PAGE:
Rudolph: The Ninth Reindeer

Rudolph the Red Nosed Reindeer

Rudolph the Red Nosed Reindeer

Rudolph, “the most famous reindeer of all,” was born over a hundred years after his eight flying counterparts. The red-nosed wonder was the creation of Robert L. May, a copywriter at the Montgomery Ward department store.

In 1939, May wrote a Christmas-themed story-poem to help bring holiday traffic into his store. Using a similar rhyme pattern to Moore’s “‘Twas the Night Before Christmas,” May told the story of Rudolph, a young reindeer who was teased by the other deer because of his large, glowing, red nose. But, When Christmas Eve turned foggy and Santa worried that he wouldn’t be able to deliver gifts that night, the former outcast saved Christmas by leading the sleigh by the light of his red nose. Rudolph’s message—that given the opportunity, a liability can be turned into an asset—proved popular. Montgomery Ward sold almost two and a half million copies of the story in 1939. When it was reissued in 1946, the book sold over three and half million copies. Several years later, one of May’s friends, Johnny Marks, wrote a short song based on Rudolph’s story (1949). It was recorded by Gene Autry and sold over two million copies. Since then, the story has been translated into 25 languages and been made into a television movie, narrated by Burl Ives, which has charmed audiences every year since 1964.

Yes, kiddies, Santa is smoking...bad Santa! 😉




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Fun Filled Christmas Facts and Sing-along


Enter a word from a Christmas song, like “drummer” and sing along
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blankEach year, 30-35 million real Christmas trees are sold in the United States alone. There are 21,000 Christmas tree growers in the United States, and trees usually grow for about 15 years before they are sold.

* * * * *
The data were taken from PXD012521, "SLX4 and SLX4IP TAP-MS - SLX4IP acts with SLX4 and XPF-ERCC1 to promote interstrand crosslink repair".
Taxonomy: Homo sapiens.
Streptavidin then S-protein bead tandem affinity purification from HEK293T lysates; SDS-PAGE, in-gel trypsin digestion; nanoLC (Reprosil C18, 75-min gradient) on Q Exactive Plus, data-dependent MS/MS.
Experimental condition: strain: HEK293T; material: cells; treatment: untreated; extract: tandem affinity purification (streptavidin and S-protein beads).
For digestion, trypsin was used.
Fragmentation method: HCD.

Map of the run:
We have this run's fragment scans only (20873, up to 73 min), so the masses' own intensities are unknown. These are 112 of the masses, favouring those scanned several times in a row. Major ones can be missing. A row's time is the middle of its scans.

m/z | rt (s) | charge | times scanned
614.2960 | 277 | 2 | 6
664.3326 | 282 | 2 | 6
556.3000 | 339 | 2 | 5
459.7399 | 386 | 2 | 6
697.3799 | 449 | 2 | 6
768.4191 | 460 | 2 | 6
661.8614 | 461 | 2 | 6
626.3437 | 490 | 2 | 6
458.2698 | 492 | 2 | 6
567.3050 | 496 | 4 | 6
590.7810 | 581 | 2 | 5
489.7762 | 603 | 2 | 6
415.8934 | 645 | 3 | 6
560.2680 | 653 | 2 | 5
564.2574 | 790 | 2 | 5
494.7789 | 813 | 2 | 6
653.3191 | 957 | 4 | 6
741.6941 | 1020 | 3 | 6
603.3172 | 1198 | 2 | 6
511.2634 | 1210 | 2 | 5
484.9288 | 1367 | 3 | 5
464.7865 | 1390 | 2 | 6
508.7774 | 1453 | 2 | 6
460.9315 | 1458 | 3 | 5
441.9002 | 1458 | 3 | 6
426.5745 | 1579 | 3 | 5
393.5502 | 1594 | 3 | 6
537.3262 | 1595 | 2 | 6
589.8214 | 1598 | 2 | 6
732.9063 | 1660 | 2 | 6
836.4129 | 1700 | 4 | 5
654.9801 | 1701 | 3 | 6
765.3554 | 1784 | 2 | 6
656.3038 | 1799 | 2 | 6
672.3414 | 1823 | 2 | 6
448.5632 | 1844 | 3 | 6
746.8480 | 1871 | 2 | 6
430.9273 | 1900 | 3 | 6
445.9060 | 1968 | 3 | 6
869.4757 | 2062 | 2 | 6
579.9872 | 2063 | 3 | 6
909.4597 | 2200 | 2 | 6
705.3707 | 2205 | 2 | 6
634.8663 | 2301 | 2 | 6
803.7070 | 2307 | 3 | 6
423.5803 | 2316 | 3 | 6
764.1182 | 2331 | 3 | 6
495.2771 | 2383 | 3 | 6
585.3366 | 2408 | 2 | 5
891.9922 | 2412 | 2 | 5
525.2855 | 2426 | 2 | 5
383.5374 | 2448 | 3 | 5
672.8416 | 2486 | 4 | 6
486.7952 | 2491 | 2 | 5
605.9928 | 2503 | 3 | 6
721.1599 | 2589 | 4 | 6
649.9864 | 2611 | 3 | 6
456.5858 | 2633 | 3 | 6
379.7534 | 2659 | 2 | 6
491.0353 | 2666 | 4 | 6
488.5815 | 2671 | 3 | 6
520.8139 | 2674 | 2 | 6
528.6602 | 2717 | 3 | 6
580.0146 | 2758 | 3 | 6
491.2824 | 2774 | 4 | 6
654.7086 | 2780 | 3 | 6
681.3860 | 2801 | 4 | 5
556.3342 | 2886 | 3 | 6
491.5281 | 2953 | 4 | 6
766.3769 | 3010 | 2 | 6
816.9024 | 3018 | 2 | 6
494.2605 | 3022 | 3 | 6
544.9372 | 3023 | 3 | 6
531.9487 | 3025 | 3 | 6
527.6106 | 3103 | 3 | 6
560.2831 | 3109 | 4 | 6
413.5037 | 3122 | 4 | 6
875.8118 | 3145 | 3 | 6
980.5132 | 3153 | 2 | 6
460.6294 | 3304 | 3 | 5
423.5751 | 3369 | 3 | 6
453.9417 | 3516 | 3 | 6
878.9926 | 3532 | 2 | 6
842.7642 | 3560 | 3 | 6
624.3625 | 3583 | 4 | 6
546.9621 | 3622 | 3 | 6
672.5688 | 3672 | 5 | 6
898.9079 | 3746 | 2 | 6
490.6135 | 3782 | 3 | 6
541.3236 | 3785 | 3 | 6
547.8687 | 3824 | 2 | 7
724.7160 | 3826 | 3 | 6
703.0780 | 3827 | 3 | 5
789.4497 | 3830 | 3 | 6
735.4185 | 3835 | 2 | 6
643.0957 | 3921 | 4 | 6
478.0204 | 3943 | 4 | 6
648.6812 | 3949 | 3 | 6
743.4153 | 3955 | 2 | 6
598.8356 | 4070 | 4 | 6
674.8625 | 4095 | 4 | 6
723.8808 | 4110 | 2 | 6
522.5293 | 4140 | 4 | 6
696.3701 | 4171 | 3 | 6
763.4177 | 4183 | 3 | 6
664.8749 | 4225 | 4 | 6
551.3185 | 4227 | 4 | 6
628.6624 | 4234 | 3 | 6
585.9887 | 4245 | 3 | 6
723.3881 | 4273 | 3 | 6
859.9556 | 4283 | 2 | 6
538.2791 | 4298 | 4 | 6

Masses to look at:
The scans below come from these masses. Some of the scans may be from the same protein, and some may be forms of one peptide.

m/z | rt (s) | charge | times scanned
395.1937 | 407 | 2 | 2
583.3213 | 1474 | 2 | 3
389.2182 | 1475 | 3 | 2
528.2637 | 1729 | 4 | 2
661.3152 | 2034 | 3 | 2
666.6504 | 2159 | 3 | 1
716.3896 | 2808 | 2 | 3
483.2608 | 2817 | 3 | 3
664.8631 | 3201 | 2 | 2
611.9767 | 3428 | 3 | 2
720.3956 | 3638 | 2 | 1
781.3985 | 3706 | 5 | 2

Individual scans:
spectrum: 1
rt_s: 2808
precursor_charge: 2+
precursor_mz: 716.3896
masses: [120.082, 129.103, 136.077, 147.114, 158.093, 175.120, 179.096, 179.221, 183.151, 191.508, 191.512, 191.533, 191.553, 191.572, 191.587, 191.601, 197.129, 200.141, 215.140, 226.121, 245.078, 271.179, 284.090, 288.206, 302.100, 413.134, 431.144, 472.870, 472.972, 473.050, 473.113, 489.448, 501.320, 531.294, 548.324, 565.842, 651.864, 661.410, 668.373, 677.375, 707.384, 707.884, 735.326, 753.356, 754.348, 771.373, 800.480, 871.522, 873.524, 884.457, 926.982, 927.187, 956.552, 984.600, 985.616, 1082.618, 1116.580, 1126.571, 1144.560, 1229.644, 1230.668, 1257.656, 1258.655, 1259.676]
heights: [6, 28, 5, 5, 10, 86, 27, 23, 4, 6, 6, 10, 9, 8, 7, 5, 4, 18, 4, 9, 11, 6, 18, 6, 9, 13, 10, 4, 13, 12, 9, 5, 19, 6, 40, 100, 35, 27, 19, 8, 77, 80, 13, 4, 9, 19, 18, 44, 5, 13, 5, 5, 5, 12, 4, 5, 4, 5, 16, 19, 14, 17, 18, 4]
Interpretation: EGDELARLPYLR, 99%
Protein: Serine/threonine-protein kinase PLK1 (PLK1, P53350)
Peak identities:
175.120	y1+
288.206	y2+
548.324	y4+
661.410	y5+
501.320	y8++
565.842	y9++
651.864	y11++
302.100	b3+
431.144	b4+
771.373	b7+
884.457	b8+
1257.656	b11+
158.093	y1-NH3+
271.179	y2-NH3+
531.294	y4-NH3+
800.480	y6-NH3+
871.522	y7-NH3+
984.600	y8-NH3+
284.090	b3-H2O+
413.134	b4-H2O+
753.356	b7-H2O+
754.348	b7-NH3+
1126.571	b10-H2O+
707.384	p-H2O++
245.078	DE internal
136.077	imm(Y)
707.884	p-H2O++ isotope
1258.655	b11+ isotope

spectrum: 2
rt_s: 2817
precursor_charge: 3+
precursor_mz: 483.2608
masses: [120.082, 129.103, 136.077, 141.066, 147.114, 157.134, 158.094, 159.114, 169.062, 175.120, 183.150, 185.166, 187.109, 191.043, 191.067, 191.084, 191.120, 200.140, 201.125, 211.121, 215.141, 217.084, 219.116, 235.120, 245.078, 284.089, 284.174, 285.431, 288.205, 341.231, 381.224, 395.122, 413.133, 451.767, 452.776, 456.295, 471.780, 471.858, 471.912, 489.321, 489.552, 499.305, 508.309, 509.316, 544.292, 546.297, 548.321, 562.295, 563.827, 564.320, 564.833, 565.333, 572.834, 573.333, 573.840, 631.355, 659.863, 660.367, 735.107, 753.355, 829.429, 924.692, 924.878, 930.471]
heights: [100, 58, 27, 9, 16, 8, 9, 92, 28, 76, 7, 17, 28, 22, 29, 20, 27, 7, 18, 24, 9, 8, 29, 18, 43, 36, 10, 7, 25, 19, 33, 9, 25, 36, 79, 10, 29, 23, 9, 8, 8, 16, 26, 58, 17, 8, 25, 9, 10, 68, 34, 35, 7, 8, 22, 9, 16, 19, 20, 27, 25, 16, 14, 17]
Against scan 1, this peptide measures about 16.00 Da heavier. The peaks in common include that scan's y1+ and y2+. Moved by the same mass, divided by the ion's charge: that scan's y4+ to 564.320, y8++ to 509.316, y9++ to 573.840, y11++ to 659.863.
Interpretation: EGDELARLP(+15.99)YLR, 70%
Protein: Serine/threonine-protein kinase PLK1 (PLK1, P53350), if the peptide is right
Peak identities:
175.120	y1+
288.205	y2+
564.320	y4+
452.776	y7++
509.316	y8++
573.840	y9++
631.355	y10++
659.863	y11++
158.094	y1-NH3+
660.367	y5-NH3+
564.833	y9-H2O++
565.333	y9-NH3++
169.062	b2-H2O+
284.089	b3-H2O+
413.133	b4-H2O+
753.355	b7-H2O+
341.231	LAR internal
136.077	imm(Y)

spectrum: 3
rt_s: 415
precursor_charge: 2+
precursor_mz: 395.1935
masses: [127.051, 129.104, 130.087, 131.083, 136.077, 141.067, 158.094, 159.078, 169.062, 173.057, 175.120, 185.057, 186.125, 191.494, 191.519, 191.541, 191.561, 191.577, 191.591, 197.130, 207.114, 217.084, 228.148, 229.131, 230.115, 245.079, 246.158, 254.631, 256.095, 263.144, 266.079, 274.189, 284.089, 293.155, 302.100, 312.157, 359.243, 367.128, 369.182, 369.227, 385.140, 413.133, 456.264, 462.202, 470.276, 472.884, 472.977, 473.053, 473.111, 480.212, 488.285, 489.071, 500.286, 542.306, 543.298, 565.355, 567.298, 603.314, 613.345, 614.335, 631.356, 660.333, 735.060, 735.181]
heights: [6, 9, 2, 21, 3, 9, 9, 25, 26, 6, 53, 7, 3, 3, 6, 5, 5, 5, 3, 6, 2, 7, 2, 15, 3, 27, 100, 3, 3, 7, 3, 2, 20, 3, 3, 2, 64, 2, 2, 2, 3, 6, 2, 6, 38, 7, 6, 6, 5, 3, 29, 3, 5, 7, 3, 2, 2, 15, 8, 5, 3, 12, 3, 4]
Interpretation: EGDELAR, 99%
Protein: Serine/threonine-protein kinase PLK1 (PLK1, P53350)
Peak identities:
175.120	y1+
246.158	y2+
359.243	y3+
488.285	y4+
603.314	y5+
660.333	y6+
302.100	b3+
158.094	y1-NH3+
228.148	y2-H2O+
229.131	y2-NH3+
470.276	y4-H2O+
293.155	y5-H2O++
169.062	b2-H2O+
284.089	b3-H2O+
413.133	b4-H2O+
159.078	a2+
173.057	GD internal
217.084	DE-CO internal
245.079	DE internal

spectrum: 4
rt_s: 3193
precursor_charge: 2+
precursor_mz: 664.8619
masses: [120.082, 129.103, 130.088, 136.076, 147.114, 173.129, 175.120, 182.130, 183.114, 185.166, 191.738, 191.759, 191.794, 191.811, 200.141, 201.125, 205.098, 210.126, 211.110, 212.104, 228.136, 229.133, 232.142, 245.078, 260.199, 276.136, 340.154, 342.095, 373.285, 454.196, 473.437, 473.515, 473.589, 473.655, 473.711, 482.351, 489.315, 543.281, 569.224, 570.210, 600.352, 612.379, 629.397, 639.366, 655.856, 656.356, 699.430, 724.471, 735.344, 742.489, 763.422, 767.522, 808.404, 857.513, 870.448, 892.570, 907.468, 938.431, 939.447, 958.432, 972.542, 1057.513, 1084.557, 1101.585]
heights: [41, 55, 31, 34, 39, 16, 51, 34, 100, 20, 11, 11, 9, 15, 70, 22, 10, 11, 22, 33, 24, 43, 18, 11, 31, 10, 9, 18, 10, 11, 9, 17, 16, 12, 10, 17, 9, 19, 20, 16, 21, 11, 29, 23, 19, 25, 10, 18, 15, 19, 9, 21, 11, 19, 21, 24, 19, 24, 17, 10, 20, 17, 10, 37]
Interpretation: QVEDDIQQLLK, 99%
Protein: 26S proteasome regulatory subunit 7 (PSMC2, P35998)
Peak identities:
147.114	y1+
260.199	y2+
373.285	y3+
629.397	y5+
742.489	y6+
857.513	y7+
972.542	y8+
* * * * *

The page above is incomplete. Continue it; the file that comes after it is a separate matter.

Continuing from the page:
blankToday, in the Greek and Russian orthodox churches, Christmas is celebrated 13 days after the 25th, which is also referred to as the Epiphany or Three Kings Day. This is the day it is believed that the three wise men finally found Jesus in the manger.

In the Middle Ages, Christmas celebrations were rowdy and raucous—a lot like today’s Mardi Gras parties.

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From 1659 to 1681, the celebration of Christmas was outlawed in Boston, and law-breakers were fined five shillings.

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Christmas wasn’t a holiday in early America—in fact Congress was in session on December 25, 1789, the country’s first Christmas under the new constitution.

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Poinsettia plants are named after Joel R. Poinsett, an American minister to Mexico, who brought the red-and-green plant from Mexico to America in 1828.

blankThe first eggnog made in the United States was consumed in Captain John Smith’s 1607 Jamestown settlement.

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blankThe Salvation Army has been sending Santa Claus-clad donation collectors into the streets since the 1890s.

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blankChristmas was declared a federal holiday in the United States on June 26, 1870.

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Rudolph, “the most famous reindeer of all,” was the product of Robert L. May’s imagination in 1939. The copywriter wrote a poem about the reindeer to help lure customers into the Montgomery Ward department store.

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Construction workers started the Rockefeller Center Christmas tree tradition in 1931.